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Matrices - Part 2

Introduction

In the previous post, we learnt to create matrices. In this post, we will learn to:

  • combining matrices
  • index/subset matrices
  • dissolve matrices

Append Data

In this section, we will learn how to append data to a matrix. There are two functions that can be used for this purpose:

  • rbind()
  • cbind()

cbind will append a new column to the matrix while rbind will append a new row.

Append Row/Column

# 3 x 3 matrix
mat <- matrix(data = 1:9, nrow = 3)
mat
##      [,1] [,2] [,3]
## [1,]    1    4    7
## [2,]    2    5    8
## [3,]    3    6    9
# numeric vector
v <- c(10, 11, 12)
v
## [1] 10 11 12
# append row
rbind(mat, v)
##   [,1] [,2] [,3]
##      1    4    7
##      2    5    8
##      3    6    9
## v   10   11   12
# append column
cbind(mat, v)
##             v
## [1,] 1 4 7 10
## [2,] 2 5 8 11
## [3,] 3 6 9 12

Combine Matrices

When you use rbind to combine two matrices, the number of columns must match and in case of cbind, the number of rows must match.

Append Row/Column

# 3 x 3 matrix
mat1 <- matrix(data = 1:9, nrow = 3)
mat2 <- matrix(data = sample(9), nrow = 3)

# append rows
rbind(mat1, mat2)
##      [,1] [,2] [,3]
## [1,]    1    4    7
## [2,]    2    5    8
## [3,]    3    6    9
## [4,]    4    9    6
## [5,]    5    8    1
## [6,]    7    3    2
# append columns
cbind(mat1, mat2)
##      [,1] [,2] [,3] [,4] [,5] [,6]
## [1,]    1    4    7    4    9    6
## [2,]    2    5    8    5    8    1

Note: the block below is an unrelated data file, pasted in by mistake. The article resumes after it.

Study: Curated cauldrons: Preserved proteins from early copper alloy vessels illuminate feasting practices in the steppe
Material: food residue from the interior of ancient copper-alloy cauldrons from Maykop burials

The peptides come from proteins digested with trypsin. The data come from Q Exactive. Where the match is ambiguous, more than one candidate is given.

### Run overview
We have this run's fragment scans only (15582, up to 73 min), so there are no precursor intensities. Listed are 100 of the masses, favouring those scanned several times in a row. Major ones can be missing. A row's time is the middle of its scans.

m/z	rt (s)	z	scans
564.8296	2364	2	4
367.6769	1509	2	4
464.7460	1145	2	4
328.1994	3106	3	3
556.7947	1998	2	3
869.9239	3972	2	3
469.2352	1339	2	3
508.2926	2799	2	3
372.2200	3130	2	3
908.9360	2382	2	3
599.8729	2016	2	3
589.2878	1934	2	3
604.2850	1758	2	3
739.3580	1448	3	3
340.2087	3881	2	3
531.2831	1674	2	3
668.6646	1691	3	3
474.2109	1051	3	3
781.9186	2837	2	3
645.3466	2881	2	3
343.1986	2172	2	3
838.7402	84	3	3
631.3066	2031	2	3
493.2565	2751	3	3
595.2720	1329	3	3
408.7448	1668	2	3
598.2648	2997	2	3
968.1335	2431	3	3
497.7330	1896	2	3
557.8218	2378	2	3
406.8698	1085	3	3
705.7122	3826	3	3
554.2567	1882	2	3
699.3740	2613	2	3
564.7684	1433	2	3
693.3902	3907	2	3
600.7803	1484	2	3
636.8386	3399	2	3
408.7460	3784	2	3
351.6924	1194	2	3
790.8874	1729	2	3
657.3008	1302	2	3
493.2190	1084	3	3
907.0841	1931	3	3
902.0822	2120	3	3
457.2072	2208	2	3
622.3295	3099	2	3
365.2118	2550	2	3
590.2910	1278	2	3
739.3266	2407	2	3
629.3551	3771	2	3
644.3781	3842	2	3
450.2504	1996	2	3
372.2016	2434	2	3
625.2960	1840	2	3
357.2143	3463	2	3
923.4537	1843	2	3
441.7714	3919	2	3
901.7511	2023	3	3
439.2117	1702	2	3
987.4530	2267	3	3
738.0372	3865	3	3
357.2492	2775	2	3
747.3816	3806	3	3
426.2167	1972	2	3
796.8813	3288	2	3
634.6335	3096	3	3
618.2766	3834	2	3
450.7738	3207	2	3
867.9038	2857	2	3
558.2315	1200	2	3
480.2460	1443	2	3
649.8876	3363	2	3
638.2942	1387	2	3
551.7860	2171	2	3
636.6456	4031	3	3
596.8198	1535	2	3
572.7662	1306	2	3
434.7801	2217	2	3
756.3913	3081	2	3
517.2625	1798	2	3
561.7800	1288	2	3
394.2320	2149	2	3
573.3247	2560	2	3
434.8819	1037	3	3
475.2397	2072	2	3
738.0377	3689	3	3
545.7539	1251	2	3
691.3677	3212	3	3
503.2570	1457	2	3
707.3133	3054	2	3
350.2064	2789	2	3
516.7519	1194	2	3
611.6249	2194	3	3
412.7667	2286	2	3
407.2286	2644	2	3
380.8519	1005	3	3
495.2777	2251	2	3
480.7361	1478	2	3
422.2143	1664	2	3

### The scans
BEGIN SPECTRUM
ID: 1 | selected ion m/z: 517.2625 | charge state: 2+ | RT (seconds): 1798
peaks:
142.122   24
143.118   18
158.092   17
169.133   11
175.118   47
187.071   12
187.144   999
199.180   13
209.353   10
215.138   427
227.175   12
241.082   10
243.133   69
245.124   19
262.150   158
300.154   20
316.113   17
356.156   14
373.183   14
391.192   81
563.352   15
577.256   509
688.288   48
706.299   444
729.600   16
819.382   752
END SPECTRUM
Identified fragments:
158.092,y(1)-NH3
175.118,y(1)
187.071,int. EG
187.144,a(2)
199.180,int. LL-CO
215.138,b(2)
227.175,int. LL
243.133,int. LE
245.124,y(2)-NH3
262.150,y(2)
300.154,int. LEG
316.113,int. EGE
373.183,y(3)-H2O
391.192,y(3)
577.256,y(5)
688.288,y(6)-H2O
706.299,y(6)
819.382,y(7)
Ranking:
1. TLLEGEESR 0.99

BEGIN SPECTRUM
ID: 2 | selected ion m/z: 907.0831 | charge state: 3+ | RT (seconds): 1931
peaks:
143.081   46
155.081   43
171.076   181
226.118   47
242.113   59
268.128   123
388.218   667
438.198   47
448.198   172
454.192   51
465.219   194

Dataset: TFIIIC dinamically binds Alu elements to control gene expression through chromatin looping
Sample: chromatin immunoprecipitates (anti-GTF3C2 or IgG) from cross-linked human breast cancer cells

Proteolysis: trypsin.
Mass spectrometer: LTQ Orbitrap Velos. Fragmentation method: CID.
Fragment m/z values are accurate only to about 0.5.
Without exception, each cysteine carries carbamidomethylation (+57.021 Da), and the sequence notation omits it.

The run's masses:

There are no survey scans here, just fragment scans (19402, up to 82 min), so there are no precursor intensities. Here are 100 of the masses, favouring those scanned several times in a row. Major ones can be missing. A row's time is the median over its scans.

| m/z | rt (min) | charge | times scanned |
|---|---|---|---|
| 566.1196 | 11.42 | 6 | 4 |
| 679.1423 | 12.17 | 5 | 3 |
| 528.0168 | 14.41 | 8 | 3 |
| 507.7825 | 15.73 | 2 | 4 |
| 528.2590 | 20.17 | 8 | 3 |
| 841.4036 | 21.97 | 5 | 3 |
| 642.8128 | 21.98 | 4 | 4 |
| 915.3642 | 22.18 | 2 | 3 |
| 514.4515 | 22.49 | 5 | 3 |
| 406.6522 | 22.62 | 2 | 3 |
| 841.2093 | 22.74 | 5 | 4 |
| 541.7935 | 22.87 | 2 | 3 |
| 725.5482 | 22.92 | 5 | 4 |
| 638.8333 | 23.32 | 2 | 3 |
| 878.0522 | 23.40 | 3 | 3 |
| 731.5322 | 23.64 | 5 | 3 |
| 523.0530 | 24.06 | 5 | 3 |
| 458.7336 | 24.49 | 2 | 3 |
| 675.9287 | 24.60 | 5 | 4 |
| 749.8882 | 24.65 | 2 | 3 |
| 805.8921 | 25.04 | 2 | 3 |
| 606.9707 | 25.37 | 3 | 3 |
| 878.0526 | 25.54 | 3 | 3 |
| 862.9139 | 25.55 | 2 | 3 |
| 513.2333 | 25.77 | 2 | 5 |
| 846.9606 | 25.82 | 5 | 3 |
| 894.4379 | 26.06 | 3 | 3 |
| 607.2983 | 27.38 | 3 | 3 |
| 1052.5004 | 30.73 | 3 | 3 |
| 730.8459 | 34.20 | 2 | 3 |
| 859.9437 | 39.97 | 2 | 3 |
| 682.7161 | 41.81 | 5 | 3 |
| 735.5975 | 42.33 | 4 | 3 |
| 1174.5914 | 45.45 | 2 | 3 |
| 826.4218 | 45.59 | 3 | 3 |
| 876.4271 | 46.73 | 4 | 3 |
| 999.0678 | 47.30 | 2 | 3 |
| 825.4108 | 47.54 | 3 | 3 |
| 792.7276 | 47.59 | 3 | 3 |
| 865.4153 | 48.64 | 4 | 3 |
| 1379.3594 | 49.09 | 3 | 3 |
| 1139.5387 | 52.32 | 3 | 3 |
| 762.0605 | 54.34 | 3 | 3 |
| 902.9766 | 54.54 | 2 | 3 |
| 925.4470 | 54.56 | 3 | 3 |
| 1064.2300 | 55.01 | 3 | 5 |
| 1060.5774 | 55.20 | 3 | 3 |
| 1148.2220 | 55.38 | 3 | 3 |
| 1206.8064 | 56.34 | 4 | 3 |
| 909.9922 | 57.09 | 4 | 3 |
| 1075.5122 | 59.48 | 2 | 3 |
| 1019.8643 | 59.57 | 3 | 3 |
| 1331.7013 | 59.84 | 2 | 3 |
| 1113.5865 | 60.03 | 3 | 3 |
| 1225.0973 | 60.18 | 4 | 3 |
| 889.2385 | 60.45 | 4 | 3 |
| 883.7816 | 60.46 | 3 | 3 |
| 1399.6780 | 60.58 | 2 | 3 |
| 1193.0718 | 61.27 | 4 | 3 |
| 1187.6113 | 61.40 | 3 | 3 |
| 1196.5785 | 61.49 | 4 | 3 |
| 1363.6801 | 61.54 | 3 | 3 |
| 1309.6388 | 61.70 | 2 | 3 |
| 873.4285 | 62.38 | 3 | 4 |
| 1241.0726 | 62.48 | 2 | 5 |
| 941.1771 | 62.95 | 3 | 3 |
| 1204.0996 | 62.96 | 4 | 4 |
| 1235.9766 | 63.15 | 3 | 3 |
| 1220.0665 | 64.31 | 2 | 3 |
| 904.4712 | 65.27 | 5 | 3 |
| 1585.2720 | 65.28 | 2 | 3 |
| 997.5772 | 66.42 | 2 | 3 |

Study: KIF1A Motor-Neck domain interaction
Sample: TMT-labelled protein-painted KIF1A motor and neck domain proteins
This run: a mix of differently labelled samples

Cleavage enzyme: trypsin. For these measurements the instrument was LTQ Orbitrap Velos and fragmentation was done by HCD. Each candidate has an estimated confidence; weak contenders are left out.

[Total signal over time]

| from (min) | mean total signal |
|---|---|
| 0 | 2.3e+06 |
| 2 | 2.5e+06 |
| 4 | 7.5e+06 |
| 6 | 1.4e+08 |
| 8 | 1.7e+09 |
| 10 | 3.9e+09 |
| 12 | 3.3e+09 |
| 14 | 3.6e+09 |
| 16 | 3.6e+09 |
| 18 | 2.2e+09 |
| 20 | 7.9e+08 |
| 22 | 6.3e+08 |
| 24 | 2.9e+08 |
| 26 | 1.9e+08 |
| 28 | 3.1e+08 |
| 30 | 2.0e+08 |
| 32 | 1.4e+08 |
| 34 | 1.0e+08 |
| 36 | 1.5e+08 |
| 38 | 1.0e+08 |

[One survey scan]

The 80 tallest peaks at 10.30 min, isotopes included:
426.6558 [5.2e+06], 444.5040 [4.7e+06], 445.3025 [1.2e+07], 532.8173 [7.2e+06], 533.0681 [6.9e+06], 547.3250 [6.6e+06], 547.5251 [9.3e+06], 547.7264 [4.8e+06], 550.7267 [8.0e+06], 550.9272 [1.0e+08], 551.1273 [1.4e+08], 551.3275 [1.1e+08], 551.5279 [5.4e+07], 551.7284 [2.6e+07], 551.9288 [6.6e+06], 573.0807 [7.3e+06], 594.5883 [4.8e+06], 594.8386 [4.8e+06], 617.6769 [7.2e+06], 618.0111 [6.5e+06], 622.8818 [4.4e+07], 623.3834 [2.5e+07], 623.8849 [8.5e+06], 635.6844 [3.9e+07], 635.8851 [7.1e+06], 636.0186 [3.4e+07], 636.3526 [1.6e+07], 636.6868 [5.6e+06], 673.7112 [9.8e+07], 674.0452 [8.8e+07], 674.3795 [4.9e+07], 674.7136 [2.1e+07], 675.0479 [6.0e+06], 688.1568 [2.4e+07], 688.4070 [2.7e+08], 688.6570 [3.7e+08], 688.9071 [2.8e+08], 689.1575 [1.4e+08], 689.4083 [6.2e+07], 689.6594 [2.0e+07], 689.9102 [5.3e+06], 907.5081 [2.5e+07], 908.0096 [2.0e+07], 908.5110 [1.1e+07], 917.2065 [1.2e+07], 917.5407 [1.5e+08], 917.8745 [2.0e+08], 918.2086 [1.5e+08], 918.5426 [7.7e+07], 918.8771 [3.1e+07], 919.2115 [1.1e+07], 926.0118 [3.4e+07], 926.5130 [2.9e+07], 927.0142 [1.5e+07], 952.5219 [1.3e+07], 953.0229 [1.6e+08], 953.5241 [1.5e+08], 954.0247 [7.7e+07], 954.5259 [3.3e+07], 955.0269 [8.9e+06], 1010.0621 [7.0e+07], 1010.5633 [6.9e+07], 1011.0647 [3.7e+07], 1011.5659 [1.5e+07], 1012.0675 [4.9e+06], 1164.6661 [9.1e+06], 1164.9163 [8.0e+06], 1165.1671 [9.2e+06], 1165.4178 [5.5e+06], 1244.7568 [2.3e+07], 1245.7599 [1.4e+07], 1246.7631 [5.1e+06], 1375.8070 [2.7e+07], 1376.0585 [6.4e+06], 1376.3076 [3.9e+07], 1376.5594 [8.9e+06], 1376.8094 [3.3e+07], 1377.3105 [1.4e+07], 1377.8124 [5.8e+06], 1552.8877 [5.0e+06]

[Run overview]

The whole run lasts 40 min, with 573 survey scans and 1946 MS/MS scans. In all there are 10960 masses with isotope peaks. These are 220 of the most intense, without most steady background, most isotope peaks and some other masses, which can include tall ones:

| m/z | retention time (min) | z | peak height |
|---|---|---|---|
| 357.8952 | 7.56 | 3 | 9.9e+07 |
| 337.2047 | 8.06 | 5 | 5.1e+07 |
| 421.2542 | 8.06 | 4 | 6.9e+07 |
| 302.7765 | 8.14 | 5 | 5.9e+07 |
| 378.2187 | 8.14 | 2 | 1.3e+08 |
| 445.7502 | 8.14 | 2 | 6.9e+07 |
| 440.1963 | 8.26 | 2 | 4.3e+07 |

## [3,]    3    6    9    7    3    2

Subset Matrices

In this section, we will learn to subset matrices. The [] operator can be used to subset matrices just like vectors but since matrices are two dimensional, we need to specify both the row number and the column number. Below are a few examples:

# 3 x 4 matrix
mat <- matrix(data = 1:12, nrow =3)
mat
##      [,1] [,2] [,3] [,4]
## [1,]    1    4    7   10
## [2,]    2    5    8   11
## [3,]    3    6    9   12
# extract element from first row, first column
mat[1, 1]
## [1] 1
# extract all rows of first column
mat[, 1]
## [1] 1 2 3
# extract all columns of first row
mat[1,]
## [1]  1  4  7 10
# extract 2nd and 3rd row of first column
mat[c(2, 3), 1]
## [1] 2 3
# extract 2nd and 3rd column of first row
mat[1, c(2, 3)]
## [1] 4 7
# extract 2nd and 3rd row of first and third column
mat[c(2, 3), c(1, 3)]
##      [,1] [,2]
## [1,]    2    8
## [2,]    3    9

Using Row & Column Names

In an earlier section, we learnt how to name the rows and columns of a matrix. Let us see how these names can be used to subset matrices.

# row names
row_names <- c('row_1', 'row_2', 'row_3')

# column names
col_names <- c('col_1', 'col_2', 'col_3')

# matrix with row and column names
mat <- matrix(data = 1:9, nrow = 3, dimnames = list(row_names, col_names))

# extract elements from first row/columns
mat['row_1', 'col_1']
## [1] 1
# extract all rows of first column
mat[, 'col_1']
## row_1 row_2 row_3 
##     1     2     3
# extract all columns of first row
mat['row_1',]
## col_1 col_2 col_3 
##     1     4     7

Using Logical Expressions

We can use logical expressions to subset matrices.

# 3 x 4 matrix
mat <- matrix(data = 1:12, nrow =3)
mat
##      [,1] [,2] [,3] [,4]
## [1,]    1    4    7   10
## [2,]    2    5    8   11
## [3,]    3    6    9   12
# elements greater than 4
mat > 4
##       [,1]  [,2] [,3] [,4]
## [1,] FALSE FALSE TRUE TRUE
## [2,] FALSE  TRUE TRUE TRUE
## [3,] FALSE  TRUE TRUE TRUE
# extract elements greater than 4
mat[mat > 4]
## [1]  5  6  7  8  9 10 11 12

Dissolve Matrices

Till now we have learnt how to coerce a vector into matrix. Now let us learn how to coerce a matrix into a vector using:

  • c()
  • as.vector()
# 3 x 3 matrix
mat <- matrix(data = 1:9, nrow =3)
mat
##      [,1] [,2] [,3]
## [1,]    1    4    7
## [2,]    2    5    8
## [3,]    3    6    9
# using c()
c(mat)
## [1] 1 2 3 4 5 6 7 8 9
# using as.vector()
as.vector(mat)
## [1] 1 2 3 4 5 6 7 8 9